The Lindisfarne Gospels are an illustrated Latin edition of the gospels of Matthew, Mark, Luke and John. The Gospels were written down by a monk of Lindisfarne named Eadfrith in the 7th century. He later became Bishop of Lindisfarne (698) and died in 721. The Gospels are richly illustrated in the insular style, and were originally encased in a fine leather binding covered with jewels and metals made by Billfrith the Anchorite in the 8th century. During the Viking raids on Lindisfarne, however, this cover was lost, and a replacement made in 1852.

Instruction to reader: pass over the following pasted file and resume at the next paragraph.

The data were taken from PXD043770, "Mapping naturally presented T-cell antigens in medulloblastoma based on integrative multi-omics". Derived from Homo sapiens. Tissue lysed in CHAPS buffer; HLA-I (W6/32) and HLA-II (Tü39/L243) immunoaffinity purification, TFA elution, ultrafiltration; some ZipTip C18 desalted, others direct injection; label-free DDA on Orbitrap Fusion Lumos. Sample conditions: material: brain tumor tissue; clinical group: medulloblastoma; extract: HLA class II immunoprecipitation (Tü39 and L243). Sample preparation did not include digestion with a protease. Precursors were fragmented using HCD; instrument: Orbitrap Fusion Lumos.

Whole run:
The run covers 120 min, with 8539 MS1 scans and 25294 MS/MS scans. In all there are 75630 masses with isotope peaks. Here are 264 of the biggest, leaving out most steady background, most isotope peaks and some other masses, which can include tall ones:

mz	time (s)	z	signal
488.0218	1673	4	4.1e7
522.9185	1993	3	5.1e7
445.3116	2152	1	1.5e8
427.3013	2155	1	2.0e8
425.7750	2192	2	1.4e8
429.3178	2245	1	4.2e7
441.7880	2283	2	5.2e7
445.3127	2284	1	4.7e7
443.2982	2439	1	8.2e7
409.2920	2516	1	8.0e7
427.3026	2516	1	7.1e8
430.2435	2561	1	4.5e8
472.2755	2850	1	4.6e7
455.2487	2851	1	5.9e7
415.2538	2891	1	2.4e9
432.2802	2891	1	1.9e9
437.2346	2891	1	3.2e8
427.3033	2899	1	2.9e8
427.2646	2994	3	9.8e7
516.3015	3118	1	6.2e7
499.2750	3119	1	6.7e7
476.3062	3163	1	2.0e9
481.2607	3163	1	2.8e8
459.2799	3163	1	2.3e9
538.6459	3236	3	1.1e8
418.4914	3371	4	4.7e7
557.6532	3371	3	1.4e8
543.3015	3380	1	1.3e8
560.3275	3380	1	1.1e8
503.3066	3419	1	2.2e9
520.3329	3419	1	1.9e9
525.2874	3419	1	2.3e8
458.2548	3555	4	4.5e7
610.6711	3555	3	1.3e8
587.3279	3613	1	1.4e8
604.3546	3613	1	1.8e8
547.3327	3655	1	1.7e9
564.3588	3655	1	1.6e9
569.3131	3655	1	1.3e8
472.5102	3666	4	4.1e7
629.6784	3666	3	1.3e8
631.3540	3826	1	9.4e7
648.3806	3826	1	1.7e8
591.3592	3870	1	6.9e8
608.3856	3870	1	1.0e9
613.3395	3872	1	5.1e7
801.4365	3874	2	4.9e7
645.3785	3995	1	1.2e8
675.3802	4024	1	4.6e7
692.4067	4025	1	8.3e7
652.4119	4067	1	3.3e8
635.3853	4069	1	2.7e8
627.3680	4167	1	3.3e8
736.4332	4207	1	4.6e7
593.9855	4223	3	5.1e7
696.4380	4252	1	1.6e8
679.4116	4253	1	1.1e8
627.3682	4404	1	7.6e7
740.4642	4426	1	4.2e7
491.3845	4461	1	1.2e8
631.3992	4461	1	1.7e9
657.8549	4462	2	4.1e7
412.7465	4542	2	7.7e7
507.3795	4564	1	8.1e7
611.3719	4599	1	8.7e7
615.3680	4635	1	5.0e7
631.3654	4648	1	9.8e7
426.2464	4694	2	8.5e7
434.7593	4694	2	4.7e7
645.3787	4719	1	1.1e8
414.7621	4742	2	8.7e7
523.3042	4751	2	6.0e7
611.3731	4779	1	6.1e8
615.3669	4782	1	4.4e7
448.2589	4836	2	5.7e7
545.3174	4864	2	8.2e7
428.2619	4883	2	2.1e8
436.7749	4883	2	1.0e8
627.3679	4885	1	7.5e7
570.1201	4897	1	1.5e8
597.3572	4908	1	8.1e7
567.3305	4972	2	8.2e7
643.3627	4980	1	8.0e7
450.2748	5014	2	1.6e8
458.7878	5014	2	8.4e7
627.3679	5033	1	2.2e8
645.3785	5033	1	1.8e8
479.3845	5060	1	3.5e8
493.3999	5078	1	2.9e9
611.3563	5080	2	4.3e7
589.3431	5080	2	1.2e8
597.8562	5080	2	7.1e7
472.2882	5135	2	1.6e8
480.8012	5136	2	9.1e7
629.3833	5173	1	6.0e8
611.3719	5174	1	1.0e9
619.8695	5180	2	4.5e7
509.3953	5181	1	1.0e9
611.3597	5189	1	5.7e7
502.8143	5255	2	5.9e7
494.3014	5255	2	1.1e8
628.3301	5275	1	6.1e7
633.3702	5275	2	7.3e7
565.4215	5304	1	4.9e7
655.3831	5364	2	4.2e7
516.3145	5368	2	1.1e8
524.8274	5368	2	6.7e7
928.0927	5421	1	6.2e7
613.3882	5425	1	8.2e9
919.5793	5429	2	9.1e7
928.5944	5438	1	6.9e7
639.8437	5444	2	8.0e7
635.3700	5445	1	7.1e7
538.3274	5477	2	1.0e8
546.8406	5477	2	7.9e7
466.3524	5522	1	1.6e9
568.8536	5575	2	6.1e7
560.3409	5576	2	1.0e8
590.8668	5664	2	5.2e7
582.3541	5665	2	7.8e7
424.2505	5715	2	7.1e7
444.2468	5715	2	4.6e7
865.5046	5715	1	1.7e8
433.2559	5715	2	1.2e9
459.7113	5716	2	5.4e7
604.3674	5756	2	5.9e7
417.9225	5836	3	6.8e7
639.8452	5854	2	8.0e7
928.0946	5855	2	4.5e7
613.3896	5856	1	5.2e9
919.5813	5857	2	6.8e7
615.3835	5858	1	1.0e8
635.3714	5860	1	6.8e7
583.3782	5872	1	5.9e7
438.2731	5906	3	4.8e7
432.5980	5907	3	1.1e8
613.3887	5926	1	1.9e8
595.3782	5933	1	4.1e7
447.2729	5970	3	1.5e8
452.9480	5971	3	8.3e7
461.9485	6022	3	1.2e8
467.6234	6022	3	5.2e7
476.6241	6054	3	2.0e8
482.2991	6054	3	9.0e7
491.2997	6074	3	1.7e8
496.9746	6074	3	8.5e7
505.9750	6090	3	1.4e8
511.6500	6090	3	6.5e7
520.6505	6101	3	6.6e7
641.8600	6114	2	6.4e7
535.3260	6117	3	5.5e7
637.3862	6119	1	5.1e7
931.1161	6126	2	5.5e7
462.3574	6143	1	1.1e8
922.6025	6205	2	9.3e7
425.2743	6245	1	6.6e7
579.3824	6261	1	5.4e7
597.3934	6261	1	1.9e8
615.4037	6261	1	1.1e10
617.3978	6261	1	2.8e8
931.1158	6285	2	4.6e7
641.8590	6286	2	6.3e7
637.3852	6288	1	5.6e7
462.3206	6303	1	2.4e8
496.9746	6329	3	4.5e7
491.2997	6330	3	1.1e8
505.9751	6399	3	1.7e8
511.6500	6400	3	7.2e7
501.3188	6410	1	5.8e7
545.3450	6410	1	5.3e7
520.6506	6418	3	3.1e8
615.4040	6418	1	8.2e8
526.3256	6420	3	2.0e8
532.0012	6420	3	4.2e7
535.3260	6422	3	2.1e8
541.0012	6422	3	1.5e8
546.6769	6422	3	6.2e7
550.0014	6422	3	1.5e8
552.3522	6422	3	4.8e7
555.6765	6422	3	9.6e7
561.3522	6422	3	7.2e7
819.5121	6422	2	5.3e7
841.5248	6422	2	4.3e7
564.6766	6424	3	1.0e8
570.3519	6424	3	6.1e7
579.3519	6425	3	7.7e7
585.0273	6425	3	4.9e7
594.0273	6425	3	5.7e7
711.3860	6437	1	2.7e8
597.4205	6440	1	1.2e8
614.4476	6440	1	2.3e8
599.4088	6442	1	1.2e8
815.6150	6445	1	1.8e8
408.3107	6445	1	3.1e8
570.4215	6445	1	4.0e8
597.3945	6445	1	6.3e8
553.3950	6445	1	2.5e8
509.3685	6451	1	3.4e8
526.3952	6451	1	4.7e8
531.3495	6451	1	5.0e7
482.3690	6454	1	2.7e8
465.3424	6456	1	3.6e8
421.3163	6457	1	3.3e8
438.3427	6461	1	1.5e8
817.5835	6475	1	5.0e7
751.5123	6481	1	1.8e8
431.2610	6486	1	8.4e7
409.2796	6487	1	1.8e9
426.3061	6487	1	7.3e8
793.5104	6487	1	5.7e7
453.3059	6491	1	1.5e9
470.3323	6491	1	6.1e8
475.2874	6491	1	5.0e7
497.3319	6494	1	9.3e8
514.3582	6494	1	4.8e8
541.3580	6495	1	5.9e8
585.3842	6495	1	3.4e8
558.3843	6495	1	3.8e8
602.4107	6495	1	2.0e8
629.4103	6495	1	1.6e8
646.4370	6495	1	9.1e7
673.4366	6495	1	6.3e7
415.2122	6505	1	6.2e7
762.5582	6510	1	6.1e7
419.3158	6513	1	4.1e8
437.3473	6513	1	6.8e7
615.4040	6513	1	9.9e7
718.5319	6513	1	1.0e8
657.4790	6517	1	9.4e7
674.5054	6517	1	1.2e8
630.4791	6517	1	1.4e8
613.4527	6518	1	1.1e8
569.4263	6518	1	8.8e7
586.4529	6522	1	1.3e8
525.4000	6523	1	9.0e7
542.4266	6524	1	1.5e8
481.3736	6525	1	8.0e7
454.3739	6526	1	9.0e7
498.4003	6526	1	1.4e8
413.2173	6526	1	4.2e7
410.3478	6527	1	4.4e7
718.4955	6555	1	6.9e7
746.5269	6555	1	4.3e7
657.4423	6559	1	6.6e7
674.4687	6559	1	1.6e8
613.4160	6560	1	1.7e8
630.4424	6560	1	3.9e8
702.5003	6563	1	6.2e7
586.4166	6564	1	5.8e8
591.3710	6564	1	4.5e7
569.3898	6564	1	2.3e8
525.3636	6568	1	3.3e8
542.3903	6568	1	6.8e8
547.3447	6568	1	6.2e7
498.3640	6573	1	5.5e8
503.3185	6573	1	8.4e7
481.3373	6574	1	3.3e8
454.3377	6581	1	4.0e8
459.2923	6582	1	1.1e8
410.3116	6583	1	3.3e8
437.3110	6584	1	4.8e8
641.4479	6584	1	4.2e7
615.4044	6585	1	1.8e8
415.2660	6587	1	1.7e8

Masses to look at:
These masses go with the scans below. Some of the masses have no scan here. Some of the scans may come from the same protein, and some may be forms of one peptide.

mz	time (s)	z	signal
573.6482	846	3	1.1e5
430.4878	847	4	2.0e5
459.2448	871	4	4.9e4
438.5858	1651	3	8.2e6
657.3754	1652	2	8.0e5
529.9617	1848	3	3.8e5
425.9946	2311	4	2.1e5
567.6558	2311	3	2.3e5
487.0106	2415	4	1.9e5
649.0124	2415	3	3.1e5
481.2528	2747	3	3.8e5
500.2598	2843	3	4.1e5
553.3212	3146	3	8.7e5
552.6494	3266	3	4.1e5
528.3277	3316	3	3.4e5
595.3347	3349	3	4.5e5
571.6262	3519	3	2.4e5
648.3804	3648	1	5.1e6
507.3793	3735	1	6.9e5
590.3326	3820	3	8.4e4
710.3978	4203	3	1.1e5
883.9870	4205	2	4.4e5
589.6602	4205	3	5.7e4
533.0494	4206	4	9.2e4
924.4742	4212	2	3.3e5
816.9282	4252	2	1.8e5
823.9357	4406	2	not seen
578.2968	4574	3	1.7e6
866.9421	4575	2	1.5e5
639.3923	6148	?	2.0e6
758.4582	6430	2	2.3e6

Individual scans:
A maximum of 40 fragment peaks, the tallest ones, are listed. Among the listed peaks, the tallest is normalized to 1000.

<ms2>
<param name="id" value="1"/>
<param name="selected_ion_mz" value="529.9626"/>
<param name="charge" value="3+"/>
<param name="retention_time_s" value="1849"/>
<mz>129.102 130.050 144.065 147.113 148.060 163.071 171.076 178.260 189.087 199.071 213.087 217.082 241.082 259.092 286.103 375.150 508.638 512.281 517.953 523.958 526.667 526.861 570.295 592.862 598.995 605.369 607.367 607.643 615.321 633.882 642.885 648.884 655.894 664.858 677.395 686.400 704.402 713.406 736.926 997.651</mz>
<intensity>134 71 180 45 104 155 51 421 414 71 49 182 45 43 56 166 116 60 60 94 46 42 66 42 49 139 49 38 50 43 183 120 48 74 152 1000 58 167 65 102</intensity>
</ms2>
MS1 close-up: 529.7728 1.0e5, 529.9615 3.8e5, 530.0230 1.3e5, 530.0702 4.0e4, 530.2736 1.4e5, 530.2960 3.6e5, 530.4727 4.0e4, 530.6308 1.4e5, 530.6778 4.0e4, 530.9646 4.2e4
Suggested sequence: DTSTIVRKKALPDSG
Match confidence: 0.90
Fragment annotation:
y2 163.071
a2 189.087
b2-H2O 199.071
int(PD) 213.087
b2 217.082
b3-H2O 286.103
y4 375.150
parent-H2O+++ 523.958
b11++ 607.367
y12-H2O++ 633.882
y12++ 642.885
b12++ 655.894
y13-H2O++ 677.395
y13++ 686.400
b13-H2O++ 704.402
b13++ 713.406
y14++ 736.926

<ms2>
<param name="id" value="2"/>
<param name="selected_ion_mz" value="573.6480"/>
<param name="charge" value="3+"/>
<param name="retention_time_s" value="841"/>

In the 10th century an Old English translation of the Gospels was made - a word-for-word gloss inserted between the lines of the Latin text by Aldred, Provost of Chester-le-Street. This is one of the first known translations of the Gospels into the English language.
The Gospels were acquired in the early 17th century by Sir Robert Cotton from Robert Bowyer, Clerk of the Parliaments. Cotton's library came to the British Museum in the 18th century, and from there to the British Library in London.